It is preferable to form the rotary driver so as to include a drive shaft, a worm gear and a worm wheel that engages the worm gear such that the worm gear and the worm wheel serve to transmit the rotary motion of the drive shaft because a reaction force from the user onto the massaging balls does not adversely affect the oscillation of the massaging balls and hence there is no need to provide any brake.
  • [0010]
    It is also preferable to provide a box, or cases, for containing the crank shaft, the rotary driver and a power transmission mechanism for transmitting the driving force from a power source for causing the massaging balls to undergo massaging and/or pounding operation.
  • [0011]
    It is further preferable to provide an oscillation detector for detecting oscillation condition of the massaging unit with respect to the bracket such that the amount of protrusion can be controlled on the basis of the detected condition of oscillation.
  • [0012]
    A massaging machine embodying this invention may be characterized as comprising such a mechanism as described above, a bracket guide for guiding movement of the bracket and a bracket driver for moving the bracket along the bracket guide.
  • BRIEF DESCRIPTION OF THE DRAWINGS
  • [0013]
    FIG. 1 is a diagonal view taken from the front right-hand side of a massaging machine embodying this invention.
  • [0014]
    FIG. 2 is a front view of the massaging machine of FIG. 1.
  • [0015]
    FIG. 3 is a bottom view of the massaging machine of FIG. 1.
  • [0016]
    FIG. 4A is a back view of the massaging machine of FIG. 1 and FIG. 4B is its sectional view taken along line 4B-4B of FIG. 4A.
  • [0017]
    FIG. 5 is a right-hand side view of the massaging machine of FIG. 1.
  • [0018]
    FIG. 6 is a left-hand side view of the massaging machine of FIG. 1.
  • [0019]
    FIG. 7A is a diagonal right-hand side view of the massaging unit of the massaging machine of FIG. 1 and FIG. 7B is its diagonal left-hand side view.
  • [0020]
    FIG. 8A is a left-hand side view of the massaging unit of FIGS. 7A and 7B, and FIG. 8B is its sectional view taken along line 8B-8B of FIG. 8A.
  • [0021]
    FIG. 9 is a back view of the massaging unit.
  • [0022]
    FIG. 10A is a diagonal right-hand back view of the massaging unit and FIG. 10B is its diagonal left-hand back view.
  • [0023]
    FIG. 11 A is a diagonal right-hand back view of the massaging unit and FIG. 11B is its diagonal left-hand back view to show its internal structure.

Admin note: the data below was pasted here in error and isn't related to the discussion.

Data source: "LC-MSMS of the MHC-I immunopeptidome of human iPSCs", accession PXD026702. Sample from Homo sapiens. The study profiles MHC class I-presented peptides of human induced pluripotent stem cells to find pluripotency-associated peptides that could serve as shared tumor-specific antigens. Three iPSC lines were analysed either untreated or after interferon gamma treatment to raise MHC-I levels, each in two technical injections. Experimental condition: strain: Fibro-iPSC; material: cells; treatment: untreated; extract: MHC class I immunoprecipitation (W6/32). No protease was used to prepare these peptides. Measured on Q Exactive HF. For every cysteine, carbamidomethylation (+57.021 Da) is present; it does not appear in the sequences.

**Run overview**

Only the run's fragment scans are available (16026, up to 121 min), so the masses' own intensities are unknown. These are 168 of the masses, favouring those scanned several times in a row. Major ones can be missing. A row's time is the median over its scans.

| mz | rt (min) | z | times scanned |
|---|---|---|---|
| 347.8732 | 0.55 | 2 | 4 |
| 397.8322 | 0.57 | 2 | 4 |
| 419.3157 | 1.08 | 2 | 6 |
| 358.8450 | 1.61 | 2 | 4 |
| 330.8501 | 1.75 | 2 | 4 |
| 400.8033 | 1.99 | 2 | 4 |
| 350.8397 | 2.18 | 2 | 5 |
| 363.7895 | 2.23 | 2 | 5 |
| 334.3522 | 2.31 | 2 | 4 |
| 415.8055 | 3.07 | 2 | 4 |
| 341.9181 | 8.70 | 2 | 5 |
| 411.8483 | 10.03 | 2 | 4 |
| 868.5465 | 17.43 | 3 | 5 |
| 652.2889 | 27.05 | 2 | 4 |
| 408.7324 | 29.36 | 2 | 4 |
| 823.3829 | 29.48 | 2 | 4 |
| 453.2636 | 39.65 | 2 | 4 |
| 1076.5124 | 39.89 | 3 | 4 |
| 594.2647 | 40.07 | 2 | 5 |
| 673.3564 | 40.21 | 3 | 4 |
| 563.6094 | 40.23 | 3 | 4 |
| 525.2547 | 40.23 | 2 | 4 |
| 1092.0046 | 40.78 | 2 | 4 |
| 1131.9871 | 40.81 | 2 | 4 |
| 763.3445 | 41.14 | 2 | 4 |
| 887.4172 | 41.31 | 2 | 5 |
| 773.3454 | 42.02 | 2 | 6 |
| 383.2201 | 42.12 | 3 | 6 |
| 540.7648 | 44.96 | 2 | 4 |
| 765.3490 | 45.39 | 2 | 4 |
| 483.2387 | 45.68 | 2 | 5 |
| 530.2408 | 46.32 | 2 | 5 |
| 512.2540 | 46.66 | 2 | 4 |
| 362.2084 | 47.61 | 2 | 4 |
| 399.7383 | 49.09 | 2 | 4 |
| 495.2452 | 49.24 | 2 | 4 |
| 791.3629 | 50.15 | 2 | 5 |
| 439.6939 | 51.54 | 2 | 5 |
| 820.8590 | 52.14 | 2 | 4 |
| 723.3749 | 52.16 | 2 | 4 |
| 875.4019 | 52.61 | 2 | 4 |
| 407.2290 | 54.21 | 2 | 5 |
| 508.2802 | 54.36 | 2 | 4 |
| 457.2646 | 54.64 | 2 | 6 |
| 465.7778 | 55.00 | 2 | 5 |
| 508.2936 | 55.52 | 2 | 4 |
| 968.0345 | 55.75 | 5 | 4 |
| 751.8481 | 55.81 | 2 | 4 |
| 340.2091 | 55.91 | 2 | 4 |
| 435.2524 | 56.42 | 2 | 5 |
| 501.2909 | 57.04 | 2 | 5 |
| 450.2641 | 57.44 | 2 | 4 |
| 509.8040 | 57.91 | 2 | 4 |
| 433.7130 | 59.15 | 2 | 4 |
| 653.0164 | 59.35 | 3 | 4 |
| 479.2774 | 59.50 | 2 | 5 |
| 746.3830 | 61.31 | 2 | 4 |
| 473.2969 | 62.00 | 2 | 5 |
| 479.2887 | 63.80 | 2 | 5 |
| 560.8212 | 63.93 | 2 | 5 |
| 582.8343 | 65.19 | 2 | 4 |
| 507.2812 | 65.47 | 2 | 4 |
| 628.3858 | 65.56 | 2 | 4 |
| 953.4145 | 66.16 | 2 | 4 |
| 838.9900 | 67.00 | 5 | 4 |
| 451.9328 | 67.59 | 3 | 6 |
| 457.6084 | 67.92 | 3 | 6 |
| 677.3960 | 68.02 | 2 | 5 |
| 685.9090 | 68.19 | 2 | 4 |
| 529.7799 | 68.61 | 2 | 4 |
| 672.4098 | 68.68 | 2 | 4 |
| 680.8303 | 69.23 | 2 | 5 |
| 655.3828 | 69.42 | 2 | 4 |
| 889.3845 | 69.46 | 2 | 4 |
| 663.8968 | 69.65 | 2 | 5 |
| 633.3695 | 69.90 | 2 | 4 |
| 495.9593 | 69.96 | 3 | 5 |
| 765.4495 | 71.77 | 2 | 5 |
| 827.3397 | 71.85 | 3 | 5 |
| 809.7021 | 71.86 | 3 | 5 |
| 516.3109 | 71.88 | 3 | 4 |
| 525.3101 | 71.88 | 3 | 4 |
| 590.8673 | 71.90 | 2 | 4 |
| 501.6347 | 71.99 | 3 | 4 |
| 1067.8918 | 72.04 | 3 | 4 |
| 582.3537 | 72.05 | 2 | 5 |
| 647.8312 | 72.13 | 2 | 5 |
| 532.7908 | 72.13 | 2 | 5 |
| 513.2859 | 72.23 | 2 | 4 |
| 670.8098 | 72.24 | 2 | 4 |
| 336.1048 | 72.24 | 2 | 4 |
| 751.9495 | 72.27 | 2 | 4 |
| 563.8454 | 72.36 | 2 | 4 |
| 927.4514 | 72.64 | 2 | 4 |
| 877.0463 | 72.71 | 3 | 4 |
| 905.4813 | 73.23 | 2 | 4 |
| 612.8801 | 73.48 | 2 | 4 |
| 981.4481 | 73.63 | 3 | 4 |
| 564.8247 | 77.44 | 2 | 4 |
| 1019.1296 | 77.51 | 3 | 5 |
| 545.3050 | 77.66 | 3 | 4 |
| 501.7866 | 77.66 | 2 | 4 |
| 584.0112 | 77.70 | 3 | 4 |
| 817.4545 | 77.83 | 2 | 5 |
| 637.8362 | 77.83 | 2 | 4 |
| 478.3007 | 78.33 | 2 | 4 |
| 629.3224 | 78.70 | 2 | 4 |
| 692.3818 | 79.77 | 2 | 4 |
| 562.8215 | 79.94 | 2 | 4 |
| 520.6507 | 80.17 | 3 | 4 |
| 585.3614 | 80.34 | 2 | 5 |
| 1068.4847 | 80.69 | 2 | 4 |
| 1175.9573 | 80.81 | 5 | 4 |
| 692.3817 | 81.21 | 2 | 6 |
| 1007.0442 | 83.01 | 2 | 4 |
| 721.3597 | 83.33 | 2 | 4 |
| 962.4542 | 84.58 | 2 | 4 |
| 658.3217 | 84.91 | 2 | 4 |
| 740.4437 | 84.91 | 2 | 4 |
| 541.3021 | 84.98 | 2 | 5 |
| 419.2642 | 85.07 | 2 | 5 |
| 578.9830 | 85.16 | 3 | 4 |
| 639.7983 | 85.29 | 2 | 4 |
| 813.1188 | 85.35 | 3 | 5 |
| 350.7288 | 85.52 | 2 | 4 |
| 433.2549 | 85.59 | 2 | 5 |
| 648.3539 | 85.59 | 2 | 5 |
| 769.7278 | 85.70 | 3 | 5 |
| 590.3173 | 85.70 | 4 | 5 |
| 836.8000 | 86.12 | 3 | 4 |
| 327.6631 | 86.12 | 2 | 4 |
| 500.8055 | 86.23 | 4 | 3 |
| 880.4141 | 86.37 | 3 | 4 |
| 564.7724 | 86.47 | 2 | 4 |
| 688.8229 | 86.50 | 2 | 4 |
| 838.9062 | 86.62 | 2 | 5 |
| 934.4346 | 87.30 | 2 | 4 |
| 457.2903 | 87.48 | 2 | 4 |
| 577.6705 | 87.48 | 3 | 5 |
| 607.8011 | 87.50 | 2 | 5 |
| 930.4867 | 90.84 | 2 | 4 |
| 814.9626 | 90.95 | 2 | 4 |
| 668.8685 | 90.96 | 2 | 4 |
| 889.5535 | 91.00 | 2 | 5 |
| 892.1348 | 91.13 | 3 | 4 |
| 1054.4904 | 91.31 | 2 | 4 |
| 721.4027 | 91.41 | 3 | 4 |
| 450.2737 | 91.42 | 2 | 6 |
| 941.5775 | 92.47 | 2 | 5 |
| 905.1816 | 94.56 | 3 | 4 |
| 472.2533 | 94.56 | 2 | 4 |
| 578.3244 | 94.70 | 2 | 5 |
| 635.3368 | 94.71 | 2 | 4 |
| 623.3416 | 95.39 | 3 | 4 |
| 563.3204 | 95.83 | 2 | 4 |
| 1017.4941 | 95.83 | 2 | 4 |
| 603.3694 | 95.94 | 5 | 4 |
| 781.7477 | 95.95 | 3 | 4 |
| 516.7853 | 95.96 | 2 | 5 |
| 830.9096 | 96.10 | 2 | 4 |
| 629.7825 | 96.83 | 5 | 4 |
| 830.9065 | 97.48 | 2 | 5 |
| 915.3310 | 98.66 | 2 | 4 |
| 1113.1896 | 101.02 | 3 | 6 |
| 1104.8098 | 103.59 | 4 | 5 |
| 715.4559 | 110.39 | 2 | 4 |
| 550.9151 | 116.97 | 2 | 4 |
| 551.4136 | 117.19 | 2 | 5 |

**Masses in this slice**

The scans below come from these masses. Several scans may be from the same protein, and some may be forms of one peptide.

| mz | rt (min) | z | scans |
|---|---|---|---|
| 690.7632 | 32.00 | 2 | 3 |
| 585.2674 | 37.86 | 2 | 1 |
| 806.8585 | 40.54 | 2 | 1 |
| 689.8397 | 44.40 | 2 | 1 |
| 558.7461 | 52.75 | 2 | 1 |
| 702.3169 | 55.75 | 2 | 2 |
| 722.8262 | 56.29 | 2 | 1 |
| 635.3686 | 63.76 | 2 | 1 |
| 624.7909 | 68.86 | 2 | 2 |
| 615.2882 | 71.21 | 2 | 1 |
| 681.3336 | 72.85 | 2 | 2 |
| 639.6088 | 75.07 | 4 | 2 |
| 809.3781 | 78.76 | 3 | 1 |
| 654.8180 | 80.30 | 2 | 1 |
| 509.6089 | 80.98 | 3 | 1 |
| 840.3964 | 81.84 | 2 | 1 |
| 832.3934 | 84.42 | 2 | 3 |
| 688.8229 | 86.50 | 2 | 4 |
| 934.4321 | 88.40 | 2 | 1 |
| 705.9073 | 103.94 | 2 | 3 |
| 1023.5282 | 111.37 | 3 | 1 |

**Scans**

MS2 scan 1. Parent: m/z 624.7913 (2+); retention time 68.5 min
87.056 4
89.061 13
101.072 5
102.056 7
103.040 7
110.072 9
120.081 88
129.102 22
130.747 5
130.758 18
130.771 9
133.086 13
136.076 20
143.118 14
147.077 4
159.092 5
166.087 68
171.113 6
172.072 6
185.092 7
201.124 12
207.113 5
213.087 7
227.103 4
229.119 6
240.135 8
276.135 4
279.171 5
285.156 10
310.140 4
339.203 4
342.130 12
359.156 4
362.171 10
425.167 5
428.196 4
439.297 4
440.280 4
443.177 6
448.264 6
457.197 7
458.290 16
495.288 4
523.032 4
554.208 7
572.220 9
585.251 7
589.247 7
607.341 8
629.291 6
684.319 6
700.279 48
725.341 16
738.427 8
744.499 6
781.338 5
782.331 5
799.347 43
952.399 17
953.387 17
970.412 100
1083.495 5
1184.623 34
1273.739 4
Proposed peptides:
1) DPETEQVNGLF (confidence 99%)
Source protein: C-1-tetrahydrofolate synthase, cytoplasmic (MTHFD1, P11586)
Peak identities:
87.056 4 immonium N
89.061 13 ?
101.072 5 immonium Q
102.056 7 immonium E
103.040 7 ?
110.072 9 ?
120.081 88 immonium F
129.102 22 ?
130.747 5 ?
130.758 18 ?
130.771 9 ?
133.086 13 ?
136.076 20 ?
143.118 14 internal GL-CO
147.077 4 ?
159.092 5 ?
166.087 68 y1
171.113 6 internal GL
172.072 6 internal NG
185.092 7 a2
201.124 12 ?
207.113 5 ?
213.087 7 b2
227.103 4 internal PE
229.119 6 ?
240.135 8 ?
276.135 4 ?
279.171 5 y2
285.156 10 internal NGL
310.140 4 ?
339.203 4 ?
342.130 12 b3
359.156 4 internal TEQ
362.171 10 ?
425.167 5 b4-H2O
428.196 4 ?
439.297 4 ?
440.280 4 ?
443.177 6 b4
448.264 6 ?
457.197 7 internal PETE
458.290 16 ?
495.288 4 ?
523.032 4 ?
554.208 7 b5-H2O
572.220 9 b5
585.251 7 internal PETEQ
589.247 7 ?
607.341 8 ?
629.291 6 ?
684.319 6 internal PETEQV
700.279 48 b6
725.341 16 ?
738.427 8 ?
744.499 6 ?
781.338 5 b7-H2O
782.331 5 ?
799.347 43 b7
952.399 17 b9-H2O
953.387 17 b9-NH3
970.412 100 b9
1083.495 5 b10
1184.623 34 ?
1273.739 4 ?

• [0024]
    FIGS. 12A, 12B, 12C, 12D and 12E (together referred to as FIG. 12) are drawings for explaining the operation of the strength-adjusting device of the massaging machine embodying this invention.
  • [0025]
    FIG. 13 is a schematic drawing of the massaging machine of this invention applied to a massaging chair.
  • [0026]
    FIG. 14A is a right-hand side view of the massaging unit and FIG. 14B is its sectional view taken along line 14B-14B of FIG. 14A.
  • DETAILED DESCRIPTION OF THE INVENTION
  • [0027]
    The invention is described next by way of an example with reference to the drawings. FIGS. 1 and 2 are referenced first to explain the structure of a massaging machine 1 embodying this invention, having a massaging unit 20 supported by a screw bar 3 through a bracket 12 for moving vertically and guide pipes 4 and 5 disposed mutually parallel and supported by supporting plates 6 and 7 at their top end parts and bottom parts. The screw bar 3 is positioned so as to be sandwiched between the pair of guide pipes 4 and 5.
  • [0028]
    FIG. 3 is a bottom view of the massaging machine 1 as seen from below the bottom supporting plate 7 which supports thereon a lifting motor 8. A transmission belt 9 adapted to be rotated by the output shaft of the lifting motor 8 is engagingly wound over a pulley 10 affixed to the bottom end part of the screw bar 3 such that the screw bar 3 will be rotated by the rotary motion of the lifting motor 8. A rotation sensor 11 is also provided to the supporting plate 7 for detecting the rotary angle (rotational position) of the screw bar 3 and the vertical position of the massaging unit 20 therefrom.
  • [0029]